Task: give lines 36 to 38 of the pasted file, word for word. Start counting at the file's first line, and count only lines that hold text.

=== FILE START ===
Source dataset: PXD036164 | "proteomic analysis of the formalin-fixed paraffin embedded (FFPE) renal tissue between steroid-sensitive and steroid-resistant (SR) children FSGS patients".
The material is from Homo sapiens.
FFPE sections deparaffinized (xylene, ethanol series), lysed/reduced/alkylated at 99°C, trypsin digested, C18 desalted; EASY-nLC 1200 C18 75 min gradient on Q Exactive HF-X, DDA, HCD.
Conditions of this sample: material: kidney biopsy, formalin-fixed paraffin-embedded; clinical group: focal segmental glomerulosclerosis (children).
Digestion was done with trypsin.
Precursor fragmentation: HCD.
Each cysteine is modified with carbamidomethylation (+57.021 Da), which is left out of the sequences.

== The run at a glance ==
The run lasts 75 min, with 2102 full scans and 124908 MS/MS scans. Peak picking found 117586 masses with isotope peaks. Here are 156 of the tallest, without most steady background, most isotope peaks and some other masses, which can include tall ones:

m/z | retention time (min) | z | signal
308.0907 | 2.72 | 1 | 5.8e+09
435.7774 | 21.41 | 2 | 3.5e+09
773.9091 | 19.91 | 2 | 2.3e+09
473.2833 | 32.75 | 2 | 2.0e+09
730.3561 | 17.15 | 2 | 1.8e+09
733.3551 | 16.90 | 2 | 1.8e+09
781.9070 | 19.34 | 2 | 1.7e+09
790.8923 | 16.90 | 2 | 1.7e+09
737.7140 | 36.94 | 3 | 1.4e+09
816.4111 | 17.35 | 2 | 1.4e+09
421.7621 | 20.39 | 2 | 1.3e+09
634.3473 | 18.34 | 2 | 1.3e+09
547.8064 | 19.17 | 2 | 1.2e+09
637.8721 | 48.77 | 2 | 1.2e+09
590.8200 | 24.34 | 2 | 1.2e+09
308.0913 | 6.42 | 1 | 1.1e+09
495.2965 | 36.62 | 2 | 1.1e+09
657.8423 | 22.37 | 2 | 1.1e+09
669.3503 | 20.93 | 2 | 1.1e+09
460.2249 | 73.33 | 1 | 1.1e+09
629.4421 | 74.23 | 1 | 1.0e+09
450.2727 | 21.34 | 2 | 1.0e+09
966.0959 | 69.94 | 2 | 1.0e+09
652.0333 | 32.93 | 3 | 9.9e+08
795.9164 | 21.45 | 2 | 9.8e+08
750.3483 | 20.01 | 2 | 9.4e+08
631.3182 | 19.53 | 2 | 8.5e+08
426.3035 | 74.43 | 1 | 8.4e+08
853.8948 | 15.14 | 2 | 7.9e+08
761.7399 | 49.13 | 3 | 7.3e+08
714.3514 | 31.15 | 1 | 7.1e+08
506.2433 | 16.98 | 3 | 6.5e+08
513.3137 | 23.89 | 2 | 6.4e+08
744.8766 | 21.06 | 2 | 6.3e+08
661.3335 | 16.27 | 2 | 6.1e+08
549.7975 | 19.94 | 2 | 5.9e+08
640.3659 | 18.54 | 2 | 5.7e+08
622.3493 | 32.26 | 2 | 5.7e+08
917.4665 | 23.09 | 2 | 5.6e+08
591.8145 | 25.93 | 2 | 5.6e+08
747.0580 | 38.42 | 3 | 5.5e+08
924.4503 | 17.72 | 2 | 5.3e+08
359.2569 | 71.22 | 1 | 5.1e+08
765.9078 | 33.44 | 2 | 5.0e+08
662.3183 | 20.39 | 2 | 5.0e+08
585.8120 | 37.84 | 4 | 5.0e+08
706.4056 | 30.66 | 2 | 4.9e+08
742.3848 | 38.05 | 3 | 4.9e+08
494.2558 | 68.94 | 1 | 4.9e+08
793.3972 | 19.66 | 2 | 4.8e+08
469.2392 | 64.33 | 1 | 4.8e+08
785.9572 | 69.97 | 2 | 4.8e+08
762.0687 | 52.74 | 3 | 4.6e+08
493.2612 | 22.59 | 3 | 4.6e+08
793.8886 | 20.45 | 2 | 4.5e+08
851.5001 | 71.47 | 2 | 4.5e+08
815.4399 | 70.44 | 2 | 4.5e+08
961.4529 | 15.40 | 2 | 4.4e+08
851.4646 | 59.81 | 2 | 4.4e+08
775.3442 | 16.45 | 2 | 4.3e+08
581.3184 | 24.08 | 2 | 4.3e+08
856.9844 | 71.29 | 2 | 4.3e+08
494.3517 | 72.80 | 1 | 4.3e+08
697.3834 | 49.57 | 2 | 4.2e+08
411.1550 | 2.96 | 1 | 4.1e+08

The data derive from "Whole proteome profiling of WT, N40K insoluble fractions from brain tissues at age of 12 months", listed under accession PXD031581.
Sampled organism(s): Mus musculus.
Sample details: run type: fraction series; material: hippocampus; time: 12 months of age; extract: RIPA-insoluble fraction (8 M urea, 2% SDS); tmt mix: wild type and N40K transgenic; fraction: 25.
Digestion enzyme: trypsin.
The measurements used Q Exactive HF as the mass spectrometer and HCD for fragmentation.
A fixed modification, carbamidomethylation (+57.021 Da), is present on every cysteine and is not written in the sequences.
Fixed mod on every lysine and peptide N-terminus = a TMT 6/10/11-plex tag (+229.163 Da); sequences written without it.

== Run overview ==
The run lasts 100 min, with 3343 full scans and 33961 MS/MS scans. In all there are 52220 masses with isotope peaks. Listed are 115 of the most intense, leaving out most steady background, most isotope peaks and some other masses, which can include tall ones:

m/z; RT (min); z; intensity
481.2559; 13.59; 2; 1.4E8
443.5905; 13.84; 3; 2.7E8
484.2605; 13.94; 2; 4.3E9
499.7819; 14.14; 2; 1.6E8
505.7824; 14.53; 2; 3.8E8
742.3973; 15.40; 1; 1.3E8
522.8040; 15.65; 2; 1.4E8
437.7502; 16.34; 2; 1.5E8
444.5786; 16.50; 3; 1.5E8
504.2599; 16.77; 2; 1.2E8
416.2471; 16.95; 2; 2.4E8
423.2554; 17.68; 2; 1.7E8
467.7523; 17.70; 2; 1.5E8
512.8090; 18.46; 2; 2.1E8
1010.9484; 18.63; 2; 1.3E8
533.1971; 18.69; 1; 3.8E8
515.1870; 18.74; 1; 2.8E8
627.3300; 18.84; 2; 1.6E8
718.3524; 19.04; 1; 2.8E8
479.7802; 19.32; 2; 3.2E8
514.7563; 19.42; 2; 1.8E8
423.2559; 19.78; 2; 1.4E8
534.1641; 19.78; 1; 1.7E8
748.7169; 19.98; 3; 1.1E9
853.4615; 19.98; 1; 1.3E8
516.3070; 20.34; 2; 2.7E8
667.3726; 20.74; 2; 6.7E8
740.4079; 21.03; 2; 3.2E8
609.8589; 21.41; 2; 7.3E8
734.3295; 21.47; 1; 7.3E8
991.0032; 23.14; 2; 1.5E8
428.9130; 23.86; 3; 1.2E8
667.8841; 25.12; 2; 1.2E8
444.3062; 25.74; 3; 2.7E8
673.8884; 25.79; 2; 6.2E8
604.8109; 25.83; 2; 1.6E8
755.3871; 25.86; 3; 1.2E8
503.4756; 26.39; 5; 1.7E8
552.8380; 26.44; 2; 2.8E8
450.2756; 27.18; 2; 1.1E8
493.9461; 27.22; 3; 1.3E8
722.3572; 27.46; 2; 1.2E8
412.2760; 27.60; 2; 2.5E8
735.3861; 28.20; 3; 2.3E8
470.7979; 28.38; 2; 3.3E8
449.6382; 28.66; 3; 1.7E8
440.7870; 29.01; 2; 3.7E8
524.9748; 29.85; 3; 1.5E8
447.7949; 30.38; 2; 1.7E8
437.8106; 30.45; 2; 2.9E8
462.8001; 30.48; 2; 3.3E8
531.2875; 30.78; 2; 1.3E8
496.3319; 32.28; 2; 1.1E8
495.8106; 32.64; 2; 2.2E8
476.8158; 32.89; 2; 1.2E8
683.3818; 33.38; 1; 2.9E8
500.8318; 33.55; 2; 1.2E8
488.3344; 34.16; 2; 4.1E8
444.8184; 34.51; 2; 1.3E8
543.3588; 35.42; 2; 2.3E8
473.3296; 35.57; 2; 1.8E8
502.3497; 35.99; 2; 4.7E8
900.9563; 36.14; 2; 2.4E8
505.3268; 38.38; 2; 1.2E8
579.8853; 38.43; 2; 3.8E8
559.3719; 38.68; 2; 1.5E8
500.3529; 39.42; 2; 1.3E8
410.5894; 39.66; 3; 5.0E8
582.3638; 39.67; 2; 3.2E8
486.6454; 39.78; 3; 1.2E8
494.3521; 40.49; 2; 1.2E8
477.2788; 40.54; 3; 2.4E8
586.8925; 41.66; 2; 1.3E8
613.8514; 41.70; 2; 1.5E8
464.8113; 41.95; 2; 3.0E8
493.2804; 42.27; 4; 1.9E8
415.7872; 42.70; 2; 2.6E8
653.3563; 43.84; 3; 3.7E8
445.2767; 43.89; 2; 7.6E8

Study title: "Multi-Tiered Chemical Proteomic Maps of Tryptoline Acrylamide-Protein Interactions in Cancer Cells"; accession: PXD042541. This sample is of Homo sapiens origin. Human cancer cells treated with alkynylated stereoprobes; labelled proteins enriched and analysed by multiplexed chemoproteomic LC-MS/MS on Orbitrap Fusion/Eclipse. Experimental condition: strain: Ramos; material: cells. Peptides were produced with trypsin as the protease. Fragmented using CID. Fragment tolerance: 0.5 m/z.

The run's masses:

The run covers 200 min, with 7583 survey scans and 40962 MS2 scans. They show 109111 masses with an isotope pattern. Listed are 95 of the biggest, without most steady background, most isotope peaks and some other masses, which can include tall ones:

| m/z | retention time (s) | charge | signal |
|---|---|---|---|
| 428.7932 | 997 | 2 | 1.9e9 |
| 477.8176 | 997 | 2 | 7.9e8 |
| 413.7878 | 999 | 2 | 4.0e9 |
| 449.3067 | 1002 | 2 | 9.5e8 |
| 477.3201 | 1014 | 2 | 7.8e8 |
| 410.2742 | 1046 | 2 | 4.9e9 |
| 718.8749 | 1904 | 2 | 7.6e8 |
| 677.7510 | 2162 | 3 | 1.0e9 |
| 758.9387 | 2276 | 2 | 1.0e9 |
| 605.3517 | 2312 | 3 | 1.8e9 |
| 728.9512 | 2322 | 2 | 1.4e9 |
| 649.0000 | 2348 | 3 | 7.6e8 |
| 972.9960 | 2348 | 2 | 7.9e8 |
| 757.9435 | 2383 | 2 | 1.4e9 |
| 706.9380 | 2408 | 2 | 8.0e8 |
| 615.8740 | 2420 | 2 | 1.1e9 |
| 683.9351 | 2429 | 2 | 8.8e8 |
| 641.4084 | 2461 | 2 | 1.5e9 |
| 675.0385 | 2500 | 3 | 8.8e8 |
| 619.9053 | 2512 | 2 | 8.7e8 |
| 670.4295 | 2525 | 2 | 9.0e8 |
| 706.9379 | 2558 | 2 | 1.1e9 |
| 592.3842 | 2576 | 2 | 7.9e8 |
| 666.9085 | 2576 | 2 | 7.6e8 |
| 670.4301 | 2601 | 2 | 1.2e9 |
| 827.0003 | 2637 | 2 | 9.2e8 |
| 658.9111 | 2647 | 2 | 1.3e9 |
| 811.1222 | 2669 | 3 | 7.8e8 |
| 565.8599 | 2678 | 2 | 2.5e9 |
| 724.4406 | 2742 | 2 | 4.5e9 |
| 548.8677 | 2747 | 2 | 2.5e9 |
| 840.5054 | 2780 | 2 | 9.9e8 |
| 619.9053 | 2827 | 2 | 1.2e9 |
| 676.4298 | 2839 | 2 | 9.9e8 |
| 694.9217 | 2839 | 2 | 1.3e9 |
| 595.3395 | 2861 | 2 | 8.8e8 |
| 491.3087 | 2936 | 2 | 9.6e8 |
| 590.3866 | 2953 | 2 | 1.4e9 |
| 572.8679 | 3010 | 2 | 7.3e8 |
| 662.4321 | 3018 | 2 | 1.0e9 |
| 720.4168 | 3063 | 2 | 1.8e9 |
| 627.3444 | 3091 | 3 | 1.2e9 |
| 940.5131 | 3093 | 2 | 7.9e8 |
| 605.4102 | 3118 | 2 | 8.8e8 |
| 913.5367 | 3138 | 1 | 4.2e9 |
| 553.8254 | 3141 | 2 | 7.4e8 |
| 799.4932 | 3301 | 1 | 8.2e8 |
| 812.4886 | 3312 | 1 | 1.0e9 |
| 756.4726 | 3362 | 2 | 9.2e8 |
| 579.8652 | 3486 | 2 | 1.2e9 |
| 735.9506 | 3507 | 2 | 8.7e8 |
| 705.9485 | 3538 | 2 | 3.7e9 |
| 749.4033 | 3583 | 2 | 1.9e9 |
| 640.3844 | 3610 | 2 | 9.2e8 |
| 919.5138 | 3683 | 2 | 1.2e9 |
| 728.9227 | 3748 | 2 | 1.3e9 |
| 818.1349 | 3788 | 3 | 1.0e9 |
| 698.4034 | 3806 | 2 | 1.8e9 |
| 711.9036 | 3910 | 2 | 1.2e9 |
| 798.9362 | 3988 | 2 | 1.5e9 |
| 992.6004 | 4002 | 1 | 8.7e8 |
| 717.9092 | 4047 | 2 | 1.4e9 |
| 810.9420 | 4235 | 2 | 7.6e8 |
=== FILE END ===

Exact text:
750.3483 | 20.01 | 2 | 9.4e+08
631.3182 | 19.53 | 2 | 8.5e+08
426.3035 | 74.43 | 1 | 8.4e+08